Country’s largest steel sheet galvaniser & Union Strikes
Unions strike over contract payment system
While relations between management and men are good, one of only two strikes in the history of the works interrupts production severely between November 1909 and December the following year.
It is one of the longest and bitterest inter-union wrangles in the history of the iron and steel industry and brings to an end the contract system under which a contractor organised the labour on a hand rolling mill and was responsible for paying the wages to the crew at the end of the week.
At Shotton, as at other rolling works, a contractor or bossman was often in charge of several mills and so was a person of standing in the works and the community. Wages were often doled out to the 10-strong crew of each mill in the local pub. Favouritism was rife.
The matter comes to a head when the contractors for the Staffordshire Mills at Hawarden Bridge ignore a decision by the Midland Board Sheet Trade Committee to pay a bonus to the day-wage men, the sheet mill underhands. Their belief is that beer not cash is the best stimulant to greater effort, a philosophy confirmed during the subsequent strike when two men who ask for dispute benefit from a local committee reveal that they are employed to carry beer into the works for thirty shillings a week.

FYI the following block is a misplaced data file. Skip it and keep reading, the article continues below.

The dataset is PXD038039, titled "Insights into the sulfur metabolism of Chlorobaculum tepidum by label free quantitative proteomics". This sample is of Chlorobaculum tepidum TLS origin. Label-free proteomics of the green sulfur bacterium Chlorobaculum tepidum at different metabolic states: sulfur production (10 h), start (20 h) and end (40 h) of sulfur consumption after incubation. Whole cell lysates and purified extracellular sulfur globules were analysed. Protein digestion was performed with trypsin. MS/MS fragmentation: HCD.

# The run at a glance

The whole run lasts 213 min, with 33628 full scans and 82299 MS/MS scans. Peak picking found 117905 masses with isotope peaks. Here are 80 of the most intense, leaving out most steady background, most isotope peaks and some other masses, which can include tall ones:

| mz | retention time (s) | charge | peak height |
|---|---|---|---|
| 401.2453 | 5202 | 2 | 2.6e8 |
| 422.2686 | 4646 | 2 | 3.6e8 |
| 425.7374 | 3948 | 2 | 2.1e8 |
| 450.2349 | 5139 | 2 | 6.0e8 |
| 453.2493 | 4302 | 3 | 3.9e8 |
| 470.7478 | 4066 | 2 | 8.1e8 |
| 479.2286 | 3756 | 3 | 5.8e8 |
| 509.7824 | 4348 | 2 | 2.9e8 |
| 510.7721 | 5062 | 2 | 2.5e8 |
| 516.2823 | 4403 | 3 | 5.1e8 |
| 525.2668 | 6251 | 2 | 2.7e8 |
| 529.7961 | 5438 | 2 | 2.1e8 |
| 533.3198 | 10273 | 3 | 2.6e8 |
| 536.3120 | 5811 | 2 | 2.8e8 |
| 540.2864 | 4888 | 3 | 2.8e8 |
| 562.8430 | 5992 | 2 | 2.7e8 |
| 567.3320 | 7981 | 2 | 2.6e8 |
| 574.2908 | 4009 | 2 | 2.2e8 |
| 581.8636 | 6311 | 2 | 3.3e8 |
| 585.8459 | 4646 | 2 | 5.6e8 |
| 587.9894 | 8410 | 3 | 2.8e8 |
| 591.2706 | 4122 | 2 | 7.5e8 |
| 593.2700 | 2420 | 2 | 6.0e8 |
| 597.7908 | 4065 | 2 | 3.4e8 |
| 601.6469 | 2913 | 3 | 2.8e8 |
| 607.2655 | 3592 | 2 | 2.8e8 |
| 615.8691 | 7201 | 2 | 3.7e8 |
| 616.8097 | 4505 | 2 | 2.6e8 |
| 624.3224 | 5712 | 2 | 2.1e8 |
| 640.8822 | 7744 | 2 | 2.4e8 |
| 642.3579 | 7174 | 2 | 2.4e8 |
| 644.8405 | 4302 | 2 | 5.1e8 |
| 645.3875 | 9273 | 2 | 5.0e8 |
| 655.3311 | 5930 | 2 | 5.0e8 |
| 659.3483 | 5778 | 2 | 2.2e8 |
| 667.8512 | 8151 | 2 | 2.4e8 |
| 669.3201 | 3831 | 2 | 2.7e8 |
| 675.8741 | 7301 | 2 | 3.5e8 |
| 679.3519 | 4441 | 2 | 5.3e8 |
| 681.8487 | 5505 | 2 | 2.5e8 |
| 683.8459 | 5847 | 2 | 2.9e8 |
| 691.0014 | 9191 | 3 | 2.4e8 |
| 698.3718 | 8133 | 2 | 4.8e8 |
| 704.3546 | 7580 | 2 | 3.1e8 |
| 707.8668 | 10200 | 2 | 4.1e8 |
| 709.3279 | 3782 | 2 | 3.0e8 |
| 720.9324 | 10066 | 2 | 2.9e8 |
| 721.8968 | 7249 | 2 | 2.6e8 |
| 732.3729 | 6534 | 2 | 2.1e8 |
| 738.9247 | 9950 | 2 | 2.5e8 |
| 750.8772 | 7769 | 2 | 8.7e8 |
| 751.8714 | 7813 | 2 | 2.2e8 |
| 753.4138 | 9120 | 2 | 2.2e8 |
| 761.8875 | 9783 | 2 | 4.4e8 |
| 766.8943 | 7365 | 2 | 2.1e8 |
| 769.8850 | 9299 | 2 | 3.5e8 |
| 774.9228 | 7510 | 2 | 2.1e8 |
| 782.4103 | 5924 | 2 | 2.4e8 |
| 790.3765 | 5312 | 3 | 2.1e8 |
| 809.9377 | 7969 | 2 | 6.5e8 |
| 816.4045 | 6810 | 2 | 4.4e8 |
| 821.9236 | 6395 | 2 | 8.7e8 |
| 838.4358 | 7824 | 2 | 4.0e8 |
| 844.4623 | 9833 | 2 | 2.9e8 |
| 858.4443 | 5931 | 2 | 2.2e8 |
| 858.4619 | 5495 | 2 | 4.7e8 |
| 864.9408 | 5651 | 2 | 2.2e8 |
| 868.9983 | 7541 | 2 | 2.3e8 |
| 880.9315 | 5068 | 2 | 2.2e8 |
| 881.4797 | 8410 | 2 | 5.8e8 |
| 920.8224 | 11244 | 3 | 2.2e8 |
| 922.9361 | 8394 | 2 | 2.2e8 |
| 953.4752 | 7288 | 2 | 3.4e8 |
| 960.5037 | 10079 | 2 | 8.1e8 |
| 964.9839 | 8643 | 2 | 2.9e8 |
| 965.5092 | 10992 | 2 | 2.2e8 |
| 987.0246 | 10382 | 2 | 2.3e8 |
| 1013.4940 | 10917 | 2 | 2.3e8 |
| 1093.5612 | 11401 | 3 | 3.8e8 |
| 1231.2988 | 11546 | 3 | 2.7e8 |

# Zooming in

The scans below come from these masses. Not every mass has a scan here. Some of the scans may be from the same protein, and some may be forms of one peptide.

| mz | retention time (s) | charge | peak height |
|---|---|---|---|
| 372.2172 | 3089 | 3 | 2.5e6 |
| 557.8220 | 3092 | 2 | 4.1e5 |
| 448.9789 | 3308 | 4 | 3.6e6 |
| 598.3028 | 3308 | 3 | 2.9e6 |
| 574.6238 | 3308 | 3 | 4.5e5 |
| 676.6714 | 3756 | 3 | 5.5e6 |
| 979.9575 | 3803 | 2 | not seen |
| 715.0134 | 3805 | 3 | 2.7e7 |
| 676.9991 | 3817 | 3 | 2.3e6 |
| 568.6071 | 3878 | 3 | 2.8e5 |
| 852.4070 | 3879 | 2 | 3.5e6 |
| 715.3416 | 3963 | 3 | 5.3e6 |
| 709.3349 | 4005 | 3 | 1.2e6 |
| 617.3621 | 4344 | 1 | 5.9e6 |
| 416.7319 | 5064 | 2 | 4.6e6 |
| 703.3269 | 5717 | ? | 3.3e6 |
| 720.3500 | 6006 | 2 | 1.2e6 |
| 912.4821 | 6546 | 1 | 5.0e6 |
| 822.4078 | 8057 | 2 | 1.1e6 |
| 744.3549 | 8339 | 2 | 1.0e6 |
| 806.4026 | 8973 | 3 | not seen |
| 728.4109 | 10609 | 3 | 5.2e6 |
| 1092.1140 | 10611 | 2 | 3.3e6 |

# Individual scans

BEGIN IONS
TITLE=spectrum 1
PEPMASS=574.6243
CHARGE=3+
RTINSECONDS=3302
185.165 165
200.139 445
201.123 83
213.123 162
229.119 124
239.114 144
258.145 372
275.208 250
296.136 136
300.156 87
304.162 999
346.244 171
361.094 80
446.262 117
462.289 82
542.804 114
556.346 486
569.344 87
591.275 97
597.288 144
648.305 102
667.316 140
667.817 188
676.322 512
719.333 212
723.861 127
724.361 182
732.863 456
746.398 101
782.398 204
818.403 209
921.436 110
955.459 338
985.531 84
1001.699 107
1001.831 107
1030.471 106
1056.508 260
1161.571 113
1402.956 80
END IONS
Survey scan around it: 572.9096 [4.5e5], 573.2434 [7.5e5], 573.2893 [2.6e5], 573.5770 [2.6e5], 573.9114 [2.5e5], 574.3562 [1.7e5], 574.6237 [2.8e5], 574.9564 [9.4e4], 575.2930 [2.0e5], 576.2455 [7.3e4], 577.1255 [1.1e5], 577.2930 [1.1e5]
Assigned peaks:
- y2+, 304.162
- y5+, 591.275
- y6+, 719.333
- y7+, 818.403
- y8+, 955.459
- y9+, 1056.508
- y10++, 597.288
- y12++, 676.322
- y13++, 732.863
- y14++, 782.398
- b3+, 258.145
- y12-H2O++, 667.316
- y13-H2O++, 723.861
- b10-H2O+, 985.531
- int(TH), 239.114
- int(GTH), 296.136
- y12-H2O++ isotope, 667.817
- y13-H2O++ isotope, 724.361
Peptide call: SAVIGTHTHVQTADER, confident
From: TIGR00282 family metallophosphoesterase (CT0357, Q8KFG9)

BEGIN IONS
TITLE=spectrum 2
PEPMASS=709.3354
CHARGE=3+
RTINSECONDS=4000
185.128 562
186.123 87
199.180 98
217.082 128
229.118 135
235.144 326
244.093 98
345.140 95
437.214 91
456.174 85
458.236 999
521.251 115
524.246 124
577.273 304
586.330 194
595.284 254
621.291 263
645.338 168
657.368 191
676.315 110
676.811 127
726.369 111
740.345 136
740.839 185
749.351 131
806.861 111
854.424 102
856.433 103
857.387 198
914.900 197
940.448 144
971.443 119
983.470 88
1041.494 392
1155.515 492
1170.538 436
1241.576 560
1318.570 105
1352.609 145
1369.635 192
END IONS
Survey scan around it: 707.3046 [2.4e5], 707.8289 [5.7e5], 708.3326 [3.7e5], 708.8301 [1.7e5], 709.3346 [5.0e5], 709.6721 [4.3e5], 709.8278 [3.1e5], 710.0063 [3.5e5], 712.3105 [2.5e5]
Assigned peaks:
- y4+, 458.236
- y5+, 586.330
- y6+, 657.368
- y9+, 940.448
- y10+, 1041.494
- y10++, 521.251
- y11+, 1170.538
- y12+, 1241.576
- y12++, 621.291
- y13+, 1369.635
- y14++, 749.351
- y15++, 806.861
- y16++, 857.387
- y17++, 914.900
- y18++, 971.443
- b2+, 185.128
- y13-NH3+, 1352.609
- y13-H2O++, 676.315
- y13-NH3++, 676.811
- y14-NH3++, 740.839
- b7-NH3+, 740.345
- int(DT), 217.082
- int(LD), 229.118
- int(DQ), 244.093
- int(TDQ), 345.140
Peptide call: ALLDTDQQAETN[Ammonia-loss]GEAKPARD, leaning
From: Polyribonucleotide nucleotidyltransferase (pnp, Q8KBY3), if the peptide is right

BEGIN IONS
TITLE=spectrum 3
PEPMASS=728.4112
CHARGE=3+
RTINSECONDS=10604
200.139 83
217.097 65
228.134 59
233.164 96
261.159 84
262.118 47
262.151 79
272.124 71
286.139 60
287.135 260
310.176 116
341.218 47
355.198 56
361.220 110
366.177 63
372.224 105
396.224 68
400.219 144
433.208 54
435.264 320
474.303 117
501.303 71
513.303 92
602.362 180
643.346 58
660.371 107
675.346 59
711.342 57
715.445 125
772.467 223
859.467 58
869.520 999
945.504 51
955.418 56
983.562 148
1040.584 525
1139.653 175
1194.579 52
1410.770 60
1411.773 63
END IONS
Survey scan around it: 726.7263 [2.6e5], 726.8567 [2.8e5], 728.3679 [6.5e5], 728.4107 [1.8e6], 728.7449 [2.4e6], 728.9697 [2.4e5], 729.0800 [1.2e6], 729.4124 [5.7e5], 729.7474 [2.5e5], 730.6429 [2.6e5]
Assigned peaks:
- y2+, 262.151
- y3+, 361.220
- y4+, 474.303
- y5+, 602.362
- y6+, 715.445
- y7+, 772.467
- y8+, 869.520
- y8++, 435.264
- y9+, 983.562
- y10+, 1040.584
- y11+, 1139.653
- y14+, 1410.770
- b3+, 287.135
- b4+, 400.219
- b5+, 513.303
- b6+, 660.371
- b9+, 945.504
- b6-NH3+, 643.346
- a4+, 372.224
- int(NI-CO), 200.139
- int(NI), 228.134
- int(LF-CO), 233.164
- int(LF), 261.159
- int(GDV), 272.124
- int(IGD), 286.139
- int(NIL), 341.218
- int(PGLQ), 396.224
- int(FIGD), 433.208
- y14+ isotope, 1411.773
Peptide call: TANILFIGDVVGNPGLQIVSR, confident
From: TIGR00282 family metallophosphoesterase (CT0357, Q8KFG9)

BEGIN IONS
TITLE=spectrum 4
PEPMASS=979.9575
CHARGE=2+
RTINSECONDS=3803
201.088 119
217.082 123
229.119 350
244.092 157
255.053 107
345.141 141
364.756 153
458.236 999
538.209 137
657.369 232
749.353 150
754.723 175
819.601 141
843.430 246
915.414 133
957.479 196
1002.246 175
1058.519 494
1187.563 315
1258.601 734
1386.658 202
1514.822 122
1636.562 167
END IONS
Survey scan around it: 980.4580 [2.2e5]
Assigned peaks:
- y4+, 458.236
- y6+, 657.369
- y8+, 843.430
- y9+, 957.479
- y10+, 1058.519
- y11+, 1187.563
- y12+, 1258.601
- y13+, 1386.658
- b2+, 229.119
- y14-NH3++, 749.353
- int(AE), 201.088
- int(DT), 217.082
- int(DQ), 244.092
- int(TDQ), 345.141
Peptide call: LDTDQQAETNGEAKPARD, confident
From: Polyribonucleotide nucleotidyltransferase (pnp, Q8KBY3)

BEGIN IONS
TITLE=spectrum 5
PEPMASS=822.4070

The mill underhands are subjected to intimidation and coercion by the contractors after joining a newly-formed branch of the Steel Smelters’ Union and send an ultimatum to John Summers and Sons – abolish the contract system or face a strike of all mill crews.
The company gives notice to end the system, stating that tonnage rates will, in future, be paid to the mill crews by the company on a percentage basis according to the worker’s grade. The contractors and their right-hand men refuse to accept the new arrangement and strike. The factory entrance is picketed and police from as far afield as Manchester are drafted in to keep the peace and protect the works and those who want to work.
The mills continue to be operated by the underhands and in the week ending 5th March 1910, the bar draggers on the Staffordshire Mills earn £2.18s.7d, 14s.7d.more than under the contract system, and the scrap lads receive 18s.8d., a 2s.2d.increase. Weekly production averages 651 tons compared with 639 tons under the contract system.
The improvement in quantity and quality is short-lived, however, and with the majority of skilled and efficient men on strike, the company suffers financially.
At one point, the original strikers are at work and the undermen are out. When the company brings in labour from Liverpool, the Summers employees in work refuse to work alongside blackleg labour and so the whole works comes to a standstill. Not only are over 3,000 men out of work but shopkeepers in the district are also seriously affected. The Manchester Guardian reports that between February and November 1910, the company lost £60,000 because of the stoppage and the volume of defective sheets made by outside labour.
Harry Summers, after behind-the-scenes talks with both parties in the dispute, addresses a mass meeting of the workforce on 2nd December 1910, spelling out the consequences if the dispute is not resolved and promising work for “every efficient man.” By 29th December, the dispute is over and the contract system is replaced by an agreement that employment and the payment of wages will be a matter for the company.